Difference between revisions of "Kalgoorlie-Boulder"
Revision as of 02:44, 9 January 2010
Kalgoorlie is a mining town and it has a lot to offer the adventurous traveller. Pubs are spread throughout the city with some providing 'skimpy' barmaids in lingerie attire. Prostitution is tolerated in one street in the city and is actually a tourist attraction where you can visit a brothel and walk down the street, Hay Street, and chat with the working ladies. The largest open cut gold mine in Australia is located nearby in Boulder which provides a lookout over the pit. There are mining museums, a mining hall of fame and mining conferences and exhibitions throughout the year. The city can be used as a base to visit other towns in the region that have just as rich a history as Kalgoorlie does. Over a hundred years of mining wealth has produced some beautiful old buildings that house pubs, post offices and general shops. It's on the main rail line from the east to the west of Australia and it's only a short diversion from the main road highway connecting the east and west.
Qantas operates several direct flights between Perth and Kalgoorlie every day. Qantas flights to Kalgoorlie depart from Terminal 1 at Perth Domestic Airport, and arrive at Kalgoorlie-Boulder Airport, which is well serviced by taxis. Flying time can be 50-70 minutes in duration, and return flights range from $160-$500. Qantas employs Boeing 737 & 717 aircraft on the Perth-Kalgoorlie route. Depending on the aircraft, it is possible to fly Business Class between Perth and Kalgoorlie. For more information visit Qantas 
Skywest is a state airline operating fewer flights than Qantas. Skywest flights depart from Terminal 2 at Perth Domestic Airport, and arrive at Kalgoorlie-Boulder Airport. Skywest has a fleet of Fokker 50 & 100 aircraft, which are smaller and slower than Qantas' aircraft. Flying time can be 60-90 minutes in duration, with return flights ranging from $150-$325. Skywest only operates Economy Class on its aircraft. For more information visit Skywest 
The Prospector is the train service operating between Perth and Kalgoorlie. In 2004, the new Prospector was introduced, which has cut the once notoriously long and oft delayed journey from 8-10 hours to approximately 7 hours. In Perth, passengers may board or alight the Prospector at the East Perth Rail Terminal or Midland Train Station. In Kalgoorlie, the Prospector departs and alights at Kalgoorlie Train Station. A standard adult fare is approximately $72, but discounts for children, students and seniors are available. The Prospector has nine services between Perth and Kalgoorlie each week. For more information visit Transwa 
Another rail alternative is the Indian Pacific, which operates between Perth and Sydney via Adelaide, with a scheduled three-hour stop in Kalgoorlie. For more information visit GSR 
It is also possible to drive a private or hired vehicle to Kalgoorlie. Great Eastern Highway runs between Perth and Kalgoorlie. The highway is well serviced with small towns and roadhouses, with the approximate halfway point at Merredin. The drive is well signposted and takes approximately six hours. Kalgoorlie is also a major stop for those driving across the Nullabor, and is approximately two hours north of Norseman, the gateway to the Nullabor Plain.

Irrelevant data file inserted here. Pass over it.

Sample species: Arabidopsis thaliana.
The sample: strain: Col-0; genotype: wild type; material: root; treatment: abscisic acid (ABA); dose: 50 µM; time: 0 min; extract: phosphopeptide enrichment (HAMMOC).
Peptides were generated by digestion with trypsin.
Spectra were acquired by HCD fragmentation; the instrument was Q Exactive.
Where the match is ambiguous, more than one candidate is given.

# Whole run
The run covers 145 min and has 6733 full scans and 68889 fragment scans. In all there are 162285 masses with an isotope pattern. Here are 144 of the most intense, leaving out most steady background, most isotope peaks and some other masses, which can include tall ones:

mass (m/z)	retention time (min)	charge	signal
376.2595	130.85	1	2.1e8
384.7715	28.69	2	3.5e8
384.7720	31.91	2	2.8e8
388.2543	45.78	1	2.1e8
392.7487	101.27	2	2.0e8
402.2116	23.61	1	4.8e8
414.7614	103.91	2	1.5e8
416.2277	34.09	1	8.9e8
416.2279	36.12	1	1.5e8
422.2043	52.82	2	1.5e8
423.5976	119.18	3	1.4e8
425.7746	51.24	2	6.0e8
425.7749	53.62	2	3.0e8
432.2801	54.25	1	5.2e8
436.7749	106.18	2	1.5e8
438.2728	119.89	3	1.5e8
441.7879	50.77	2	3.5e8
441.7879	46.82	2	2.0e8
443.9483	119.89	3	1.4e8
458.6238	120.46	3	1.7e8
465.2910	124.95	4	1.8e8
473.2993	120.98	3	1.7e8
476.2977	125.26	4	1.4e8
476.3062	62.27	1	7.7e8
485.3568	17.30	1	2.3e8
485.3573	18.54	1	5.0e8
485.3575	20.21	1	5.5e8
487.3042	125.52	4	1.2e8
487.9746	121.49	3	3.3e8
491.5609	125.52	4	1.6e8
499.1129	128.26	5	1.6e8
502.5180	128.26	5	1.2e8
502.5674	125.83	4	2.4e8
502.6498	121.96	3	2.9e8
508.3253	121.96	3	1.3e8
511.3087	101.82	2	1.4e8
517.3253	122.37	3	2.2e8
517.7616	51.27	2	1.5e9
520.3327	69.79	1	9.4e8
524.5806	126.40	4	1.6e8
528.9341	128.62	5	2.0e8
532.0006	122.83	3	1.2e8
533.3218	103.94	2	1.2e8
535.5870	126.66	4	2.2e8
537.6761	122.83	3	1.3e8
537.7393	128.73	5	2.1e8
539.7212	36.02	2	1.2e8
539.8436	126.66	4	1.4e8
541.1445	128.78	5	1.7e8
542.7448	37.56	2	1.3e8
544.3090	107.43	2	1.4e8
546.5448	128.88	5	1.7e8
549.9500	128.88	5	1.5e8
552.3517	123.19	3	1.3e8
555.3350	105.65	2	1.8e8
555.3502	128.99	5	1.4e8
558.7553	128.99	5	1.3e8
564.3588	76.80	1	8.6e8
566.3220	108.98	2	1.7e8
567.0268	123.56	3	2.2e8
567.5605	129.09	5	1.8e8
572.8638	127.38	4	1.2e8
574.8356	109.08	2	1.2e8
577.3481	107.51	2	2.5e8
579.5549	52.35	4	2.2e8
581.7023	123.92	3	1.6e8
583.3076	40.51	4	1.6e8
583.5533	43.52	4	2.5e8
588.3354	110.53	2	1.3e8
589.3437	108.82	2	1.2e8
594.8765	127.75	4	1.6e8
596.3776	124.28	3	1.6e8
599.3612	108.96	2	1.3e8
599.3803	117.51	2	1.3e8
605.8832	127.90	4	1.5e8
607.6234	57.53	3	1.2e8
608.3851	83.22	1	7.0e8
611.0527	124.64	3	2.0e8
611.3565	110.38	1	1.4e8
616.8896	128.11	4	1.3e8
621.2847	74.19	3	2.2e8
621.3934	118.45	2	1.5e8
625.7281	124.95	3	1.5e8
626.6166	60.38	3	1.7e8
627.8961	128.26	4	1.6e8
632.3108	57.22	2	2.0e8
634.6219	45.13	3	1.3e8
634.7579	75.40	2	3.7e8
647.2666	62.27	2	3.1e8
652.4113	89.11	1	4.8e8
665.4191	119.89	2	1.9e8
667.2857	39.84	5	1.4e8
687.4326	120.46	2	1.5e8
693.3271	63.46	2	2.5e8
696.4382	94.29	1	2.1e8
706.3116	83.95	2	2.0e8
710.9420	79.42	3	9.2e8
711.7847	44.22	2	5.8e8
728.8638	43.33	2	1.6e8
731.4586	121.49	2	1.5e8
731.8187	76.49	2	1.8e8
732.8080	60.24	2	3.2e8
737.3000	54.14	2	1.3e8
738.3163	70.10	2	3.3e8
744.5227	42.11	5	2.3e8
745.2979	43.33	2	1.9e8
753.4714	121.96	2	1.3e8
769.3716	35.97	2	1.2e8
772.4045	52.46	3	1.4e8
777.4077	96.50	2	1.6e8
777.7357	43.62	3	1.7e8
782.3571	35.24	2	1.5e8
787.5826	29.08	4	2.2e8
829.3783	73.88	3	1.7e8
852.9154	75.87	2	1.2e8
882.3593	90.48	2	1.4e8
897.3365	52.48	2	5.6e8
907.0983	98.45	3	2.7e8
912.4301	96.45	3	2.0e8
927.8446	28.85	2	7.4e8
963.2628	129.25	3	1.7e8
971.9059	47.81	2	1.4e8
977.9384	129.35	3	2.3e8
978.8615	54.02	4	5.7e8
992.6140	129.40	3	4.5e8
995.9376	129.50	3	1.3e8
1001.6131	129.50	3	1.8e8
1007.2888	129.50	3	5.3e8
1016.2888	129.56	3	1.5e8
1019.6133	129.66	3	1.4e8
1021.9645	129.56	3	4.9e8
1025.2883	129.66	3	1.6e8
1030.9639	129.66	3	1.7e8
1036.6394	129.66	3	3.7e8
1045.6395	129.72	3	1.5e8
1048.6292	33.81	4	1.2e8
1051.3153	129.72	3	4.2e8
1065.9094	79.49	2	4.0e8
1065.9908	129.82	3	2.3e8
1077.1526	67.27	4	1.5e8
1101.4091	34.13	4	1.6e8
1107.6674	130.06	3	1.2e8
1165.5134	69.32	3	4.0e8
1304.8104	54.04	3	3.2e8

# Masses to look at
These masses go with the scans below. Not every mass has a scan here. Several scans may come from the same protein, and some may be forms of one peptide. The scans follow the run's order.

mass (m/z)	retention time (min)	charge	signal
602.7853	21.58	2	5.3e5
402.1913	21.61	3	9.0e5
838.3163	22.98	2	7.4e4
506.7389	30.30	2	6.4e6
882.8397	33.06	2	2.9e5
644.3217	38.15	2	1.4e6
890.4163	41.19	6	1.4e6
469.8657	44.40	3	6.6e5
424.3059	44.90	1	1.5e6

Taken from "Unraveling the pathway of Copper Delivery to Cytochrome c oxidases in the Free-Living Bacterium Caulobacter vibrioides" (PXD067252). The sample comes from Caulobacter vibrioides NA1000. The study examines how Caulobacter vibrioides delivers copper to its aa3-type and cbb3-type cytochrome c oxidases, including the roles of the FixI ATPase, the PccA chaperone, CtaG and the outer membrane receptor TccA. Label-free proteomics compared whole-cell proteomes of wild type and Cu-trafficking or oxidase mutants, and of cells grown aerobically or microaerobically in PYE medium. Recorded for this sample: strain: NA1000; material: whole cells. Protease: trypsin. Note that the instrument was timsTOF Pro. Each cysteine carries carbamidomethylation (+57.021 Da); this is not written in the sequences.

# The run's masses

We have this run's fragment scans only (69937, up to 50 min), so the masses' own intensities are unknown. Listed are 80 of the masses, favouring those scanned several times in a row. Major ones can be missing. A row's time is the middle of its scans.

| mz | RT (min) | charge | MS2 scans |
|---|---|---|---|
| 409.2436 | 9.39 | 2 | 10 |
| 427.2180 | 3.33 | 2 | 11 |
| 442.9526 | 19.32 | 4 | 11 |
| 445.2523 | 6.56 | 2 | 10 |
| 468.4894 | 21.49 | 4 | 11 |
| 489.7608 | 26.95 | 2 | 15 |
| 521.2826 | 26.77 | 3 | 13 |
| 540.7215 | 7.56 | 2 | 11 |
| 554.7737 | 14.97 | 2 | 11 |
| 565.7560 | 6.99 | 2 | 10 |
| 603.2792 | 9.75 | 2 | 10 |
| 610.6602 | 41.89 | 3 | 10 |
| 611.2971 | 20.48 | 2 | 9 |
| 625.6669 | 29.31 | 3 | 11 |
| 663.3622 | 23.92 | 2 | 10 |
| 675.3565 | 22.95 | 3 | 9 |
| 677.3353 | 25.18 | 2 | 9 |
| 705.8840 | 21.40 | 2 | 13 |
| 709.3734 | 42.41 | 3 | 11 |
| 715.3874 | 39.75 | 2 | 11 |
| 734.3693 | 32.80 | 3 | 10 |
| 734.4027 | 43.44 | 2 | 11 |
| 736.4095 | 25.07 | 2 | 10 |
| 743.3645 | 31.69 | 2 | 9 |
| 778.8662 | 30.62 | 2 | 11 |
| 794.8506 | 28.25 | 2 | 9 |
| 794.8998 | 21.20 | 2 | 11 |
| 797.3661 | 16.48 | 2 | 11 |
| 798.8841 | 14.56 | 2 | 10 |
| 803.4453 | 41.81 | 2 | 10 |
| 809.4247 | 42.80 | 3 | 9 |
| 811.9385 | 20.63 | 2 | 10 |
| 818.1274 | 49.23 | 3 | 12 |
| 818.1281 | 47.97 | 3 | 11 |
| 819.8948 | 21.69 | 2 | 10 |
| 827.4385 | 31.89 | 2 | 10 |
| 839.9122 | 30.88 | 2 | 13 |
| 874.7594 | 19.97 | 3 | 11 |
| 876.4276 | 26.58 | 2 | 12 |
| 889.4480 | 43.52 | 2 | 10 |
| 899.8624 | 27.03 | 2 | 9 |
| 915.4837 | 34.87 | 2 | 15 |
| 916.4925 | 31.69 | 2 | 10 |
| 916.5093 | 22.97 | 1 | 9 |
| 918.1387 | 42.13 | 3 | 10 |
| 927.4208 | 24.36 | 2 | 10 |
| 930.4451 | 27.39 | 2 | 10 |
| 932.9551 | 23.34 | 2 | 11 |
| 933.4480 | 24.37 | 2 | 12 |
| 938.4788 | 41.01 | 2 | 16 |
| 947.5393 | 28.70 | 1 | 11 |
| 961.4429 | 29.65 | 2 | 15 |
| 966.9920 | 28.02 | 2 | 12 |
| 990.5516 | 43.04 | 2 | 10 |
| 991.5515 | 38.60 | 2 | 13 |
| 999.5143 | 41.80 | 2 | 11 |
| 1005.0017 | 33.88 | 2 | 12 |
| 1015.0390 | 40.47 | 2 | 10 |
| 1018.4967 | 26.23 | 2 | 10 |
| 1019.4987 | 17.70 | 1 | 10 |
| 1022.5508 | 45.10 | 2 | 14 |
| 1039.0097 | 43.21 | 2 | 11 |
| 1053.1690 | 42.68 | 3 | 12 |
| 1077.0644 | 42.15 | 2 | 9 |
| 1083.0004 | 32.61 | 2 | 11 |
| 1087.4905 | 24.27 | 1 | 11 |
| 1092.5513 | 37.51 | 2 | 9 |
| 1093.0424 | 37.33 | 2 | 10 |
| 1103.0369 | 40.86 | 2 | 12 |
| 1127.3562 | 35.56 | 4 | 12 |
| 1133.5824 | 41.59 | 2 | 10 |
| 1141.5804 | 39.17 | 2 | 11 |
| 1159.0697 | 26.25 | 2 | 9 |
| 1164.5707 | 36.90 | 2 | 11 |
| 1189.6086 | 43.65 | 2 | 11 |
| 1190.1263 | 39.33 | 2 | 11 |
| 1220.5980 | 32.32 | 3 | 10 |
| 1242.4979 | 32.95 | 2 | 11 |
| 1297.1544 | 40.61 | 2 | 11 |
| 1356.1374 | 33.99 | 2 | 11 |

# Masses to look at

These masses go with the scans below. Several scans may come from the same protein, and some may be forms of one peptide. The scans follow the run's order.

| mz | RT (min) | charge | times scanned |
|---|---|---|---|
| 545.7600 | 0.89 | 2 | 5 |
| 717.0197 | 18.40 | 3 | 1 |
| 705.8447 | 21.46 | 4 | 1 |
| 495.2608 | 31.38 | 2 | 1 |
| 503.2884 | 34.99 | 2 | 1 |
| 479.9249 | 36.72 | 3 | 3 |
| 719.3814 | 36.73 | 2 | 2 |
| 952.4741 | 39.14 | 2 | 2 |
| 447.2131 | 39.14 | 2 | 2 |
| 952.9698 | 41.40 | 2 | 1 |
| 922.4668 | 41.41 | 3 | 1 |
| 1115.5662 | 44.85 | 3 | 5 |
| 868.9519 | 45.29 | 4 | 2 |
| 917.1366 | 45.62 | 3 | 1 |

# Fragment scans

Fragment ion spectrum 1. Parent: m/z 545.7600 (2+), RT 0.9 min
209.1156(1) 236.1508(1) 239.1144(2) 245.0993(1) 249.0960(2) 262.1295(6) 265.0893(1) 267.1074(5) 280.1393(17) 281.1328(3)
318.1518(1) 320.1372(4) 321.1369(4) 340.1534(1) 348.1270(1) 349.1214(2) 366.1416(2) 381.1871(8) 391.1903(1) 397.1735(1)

As it is a current mining centre all the rental car companies are represented and have a large number of cars - except they can be all booked up and don't expect too many sports cars or small compacts ; large sedans and utes are the norm. Cars can be hired either at the airport or in town.
There are plenty of taxis in town to get you to any of the tourist spots that are outside the CBD. If you're only visiting Kalgoorlie for a short time most of the attractions in Kalgoorlie are within walking distance of the city centre. A taxi would be useful to go to the lookout at the Superpit.
Stay at one of the motels near the city centre (there are plenty) and walk to the different tourist attractions.
Kalgoorlie-Boulder does not offer a great deal of shopping opportunities. The town has the central business area in and around Hannan Street, which has a number of retail outlets such as Jeans West, K-Mart and Target. Kalgoorlie has several supermarkets, including Woolworths, Coles, Hannans Foodmart (24hr) & IGA.
Kalgoorlie is famous for its gold, and so gold jewellery, nuggets or coins make excellent souvenirs. There are a number of jewellery stores on Hannans Street, and gold souvenirs are also available from the Museum.
There are quite a few good restaurants in Kalgoorlie that are frequented by the mining executives that fly in from Perth. Most are attached to motels but there are some fine 'stand alone' ones also.
There are around 25 operating pubs in Kalgoorlie-Boulder. The Palace and Paddy's are right in the middle of Kalgoorlie on opposite corners. The Eastern Hotel sits atop the city at 1 Hannan Street, and affords great views of the street at dusk, especially from the top verandah. They would be the most popular pubs in town but there are many others within walking distance where you can have a 'middy' with the locals.
There are many motels, one hotel, two backpackers and nine caravan parks. If you're planning to stay at a motel it may pay to book ahead as they can be busy in the current mining boom that's hit most of the worlds mining centres.
Both Backpackers are right on the famous Hay Street so you will be entertained at night time.
Coolgardie is close by and if travelling by road you will pass through it to get to Perth. There are tourist drives that head north from Kalgoorlie to experience the Northern Goldfields. You would need to be keen to drive the distances involved to Menzies (almost a ghost town) and Leonora a larger town but still not a lot to see there - however, it does contain a museum on mining that has some interesting exhibits about Herbert Hoover, a US President, who worked there in the early 1900s.